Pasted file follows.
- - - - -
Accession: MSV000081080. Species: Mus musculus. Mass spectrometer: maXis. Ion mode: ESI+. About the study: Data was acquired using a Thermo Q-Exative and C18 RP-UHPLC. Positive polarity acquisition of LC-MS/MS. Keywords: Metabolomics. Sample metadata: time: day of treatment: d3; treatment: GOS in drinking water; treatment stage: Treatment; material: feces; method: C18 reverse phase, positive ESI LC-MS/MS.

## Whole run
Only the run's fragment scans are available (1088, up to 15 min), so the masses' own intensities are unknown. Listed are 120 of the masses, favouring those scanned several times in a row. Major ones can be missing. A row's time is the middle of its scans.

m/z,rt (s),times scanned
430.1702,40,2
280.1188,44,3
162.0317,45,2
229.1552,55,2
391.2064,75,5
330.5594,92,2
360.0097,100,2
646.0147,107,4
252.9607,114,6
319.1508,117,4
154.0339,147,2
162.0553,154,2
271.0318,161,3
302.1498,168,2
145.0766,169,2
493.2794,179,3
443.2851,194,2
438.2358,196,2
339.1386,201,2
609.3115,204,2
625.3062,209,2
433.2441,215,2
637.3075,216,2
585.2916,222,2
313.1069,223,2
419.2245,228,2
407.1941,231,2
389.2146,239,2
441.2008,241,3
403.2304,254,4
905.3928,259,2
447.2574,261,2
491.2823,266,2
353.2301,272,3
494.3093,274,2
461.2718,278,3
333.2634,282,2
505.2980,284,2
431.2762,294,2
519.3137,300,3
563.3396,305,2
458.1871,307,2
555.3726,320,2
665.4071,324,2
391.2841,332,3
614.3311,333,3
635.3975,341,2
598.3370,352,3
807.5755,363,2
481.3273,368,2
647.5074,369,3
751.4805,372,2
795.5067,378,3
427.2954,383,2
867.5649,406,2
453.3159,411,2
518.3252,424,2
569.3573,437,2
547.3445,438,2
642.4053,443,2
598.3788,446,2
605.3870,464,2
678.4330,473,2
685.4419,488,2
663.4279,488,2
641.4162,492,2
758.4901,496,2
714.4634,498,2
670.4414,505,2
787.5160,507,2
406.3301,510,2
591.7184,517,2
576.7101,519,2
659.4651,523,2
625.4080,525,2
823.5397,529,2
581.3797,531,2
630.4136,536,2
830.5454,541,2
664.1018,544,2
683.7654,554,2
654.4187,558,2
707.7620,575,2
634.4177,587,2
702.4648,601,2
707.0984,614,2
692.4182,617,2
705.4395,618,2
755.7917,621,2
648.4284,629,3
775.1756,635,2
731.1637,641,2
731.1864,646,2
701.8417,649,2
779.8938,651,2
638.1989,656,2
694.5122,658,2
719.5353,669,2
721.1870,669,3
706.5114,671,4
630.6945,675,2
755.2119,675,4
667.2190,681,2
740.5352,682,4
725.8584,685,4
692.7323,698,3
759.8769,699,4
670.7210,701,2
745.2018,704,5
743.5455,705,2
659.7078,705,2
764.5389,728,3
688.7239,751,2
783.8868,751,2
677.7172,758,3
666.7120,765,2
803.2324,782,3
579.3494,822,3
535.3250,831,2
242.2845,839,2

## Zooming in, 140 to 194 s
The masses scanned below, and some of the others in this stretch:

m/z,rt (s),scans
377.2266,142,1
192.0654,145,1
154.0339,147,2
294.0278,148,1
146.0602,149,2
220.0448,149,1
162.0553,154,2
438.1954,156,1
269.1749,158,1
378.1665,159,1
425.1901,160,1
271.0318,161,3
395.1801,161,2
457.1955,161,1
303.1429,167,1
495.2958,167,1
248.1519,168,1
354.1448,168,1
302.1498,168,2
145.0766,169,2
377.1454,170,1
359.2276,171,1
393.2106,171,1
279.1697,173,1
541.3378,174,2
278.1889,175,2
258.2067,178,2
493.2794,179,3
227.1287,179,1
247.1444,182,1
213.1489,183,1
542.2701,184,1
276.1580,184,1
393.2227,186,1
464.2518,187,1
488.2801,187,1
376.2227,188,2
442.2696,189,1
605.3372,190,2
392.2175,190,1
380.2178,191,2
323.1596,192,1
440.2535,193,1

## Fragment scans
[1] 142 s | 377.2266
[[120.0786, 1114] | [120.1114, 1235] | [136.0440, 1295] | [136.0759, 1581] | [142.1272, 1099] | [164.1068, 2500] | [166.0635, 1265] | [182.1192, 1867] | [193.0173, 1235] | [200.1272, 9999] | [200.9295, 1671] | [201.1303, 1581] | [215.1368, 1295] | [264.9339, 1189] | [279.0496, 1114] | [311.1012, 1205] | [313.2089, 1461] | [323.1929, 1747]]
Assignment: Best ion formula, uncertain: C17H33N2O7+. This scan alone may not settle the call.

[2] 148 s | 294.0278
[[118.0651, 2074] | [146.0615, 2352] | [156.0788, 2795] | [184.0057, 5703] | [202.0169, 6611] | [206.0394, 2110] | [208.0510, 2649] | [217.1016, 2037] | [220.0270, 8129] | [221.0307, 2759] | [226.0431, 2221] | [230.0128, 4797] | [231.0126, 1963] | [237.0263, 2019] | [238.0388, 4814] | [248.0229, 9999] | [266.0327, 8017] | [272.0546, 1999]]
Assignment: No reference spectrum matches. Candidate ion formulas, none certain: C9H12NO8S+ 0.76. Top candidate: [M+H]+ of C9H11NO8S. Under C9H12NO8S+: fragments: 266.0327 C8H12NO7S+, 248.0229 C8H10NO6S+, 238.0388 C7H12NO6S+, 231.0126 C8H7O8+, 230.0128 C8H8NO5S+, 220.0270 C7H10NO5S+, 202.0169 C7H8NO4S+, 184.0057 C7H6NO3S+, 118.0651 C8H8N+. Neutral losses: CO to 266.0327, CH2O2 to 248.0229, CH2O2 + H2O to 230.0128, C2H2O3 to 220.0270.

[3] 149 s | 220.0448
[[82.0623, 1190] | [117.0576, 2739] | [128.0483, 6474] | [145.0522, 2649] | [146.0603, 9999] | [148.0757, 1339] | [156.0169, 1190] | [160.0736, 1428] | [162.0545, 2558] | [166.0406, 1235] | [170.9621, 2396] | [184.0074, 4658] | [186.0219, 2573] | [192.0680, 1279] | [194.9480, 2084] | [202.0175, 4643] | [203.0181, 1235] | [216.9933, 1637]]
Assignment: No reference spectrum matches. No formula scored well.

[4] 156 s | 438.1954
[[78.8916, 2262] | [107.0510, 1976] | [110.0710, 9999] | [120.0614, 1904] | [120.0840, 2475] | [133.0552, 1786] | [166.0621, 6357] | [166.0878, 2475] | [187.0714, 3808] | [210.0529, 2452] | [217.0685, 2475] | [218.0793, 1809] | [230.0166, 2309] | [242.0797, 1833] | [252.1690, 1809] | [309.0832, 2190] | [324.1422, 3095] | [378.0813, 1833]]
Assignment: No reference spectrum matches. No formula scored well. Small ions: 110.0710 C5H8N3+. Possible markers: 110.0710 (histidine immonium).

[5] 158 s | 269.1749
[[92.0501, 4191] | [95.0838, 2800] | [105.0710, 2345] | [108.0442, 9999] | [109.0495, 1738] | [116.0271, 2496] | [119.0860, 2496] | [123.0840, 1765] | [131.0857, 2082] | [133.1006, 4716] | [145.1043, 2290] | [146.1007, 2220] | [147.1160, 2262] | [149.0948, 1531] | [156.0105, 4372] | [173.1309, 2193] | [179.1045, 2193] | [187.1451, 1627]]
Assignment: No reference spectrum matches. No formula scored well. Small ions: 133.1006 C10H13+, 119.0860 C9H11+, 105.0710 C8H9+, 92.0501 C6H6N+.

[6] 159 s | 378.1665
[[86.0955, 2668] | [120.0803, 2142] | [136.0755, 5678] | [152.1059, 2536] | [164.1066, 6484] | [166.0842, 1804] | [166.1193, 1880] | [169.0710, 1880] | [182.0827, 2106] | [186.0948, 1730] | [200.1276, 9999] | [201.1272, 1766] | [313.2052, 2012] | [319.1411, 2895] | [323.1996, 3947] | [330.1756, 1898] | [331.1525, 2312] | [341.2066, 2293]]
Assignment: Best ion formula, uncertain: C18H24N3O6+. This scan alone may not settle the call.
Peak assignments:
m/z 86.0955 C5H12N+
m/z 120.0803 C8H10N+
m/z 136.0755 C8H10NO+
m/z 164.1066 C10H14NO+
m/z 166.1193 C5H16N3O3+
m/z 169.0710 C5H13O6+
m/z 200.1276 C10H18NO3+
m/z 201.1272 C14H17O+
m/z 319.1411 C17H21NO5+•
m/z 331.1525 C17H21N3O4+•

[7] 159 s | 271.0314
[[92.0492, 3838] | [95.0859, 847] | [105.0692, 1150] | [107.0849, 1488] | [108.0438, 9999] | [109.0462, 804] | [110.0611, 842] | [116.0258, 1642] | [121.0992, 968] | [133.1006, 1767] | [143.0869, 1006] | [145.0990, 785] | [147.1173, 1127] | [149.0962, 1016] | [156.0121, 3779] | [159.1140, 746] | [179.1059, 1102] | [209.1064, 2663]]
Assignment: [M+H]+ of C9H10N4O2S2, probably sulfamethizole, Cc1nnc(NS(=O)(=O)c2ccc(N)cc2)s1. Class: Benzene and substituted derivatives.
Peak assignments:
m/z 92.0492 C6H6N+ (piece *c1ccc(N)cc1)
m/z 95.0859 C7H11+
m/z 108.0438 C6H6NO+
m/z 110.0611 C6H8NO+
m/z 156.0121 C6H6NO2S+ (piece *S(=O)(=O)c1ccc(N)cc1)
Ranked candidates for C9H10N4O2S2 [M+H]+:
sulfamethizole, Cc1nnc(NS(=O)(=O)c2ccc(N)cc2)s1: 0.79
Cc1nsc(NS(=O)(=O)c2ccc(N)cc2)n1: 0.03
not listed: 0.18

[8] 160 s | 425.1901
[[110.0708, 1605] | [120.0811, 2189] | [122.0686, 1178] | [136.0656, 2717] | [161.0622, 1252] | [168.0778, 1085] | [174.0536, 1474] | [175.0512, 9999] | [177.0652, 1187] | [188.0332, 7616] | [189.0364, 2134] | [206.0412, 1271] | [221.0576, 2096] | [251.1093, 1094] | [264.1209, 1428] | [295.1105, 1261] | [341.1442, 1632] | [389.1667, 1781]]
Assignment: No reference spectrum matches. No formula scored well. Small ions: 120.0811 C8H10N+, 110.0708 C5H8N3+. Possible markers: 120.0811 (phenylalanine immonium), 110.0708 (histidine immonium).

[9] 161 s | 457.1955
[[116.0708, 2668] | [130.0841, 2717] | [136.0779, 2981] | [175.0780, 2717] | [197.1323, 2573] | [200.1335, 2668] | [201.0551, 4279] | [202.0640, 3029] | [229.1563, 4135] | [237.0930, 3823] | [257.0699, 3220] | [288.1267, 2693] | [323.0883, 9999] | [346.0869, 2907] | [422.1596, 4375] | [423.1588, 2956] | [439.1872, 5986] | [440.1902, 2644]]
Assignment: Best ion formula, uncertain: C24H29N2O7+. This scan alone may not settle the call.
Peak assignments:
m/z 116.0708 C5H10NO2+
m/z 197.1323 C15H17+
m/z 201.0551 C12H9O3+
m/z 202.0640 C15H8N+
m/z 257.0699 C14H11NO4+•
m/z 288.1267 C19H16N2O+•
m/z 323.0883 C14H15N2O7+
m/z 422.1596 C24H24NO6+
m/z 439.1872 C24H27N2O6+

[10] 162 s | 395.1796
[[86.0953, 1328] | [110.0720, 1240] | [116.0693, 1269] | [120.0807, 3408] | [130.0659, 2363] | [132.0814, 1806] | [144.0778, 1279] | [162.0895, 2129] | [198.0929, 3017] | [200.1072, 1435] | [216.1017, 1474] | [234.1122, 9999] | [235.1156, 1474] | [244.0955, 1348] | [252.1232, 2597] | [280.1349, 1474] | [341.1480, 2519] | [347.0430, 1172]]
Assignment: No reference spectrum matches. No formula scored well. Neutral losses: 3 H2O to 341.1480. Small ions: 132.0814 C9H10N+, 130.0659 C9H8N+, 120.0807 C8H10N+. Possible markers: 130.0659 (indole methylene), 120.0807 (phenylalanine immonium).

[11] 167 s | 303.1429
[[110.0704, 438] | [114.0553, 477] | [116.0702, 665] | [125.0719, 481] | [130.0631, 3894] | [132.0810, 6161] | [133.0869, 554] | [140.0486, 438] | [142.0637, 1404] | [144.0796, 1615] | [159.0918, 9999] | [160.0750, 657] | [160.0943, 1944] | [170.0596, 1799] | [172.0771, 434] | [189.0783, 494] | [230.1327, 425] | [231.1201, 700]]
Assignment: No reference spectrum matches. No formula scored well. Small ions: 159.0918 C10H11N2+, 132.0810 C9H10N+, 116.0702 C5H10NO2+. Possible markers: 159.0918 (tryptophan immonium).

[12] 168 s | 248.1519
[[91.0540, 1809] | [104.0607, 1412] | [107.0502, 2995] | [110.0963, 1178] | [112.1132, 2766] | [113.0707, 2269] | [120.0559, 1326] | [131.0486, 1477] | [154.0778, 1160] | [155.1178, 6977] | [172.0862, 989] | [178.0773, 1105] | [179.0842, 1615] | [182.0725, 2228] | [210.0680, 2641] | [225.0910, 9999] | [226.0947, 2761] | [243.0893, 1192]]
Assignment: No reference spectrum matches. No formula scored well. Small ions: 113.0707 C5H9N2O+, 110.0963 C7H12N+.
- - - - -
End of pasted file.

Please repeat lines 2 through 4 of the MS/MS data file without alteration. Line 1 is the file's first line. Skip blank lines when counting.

## Whole run
Only the run's fragment scans are available (1088, up to 15 min), so the masses' own intensities are unknown. Listed are 120 of the masses, favouring those scanned several times in a row. Major ones can be missing. A row's time is the middle of its scans.

m/z,rt (s),times scanned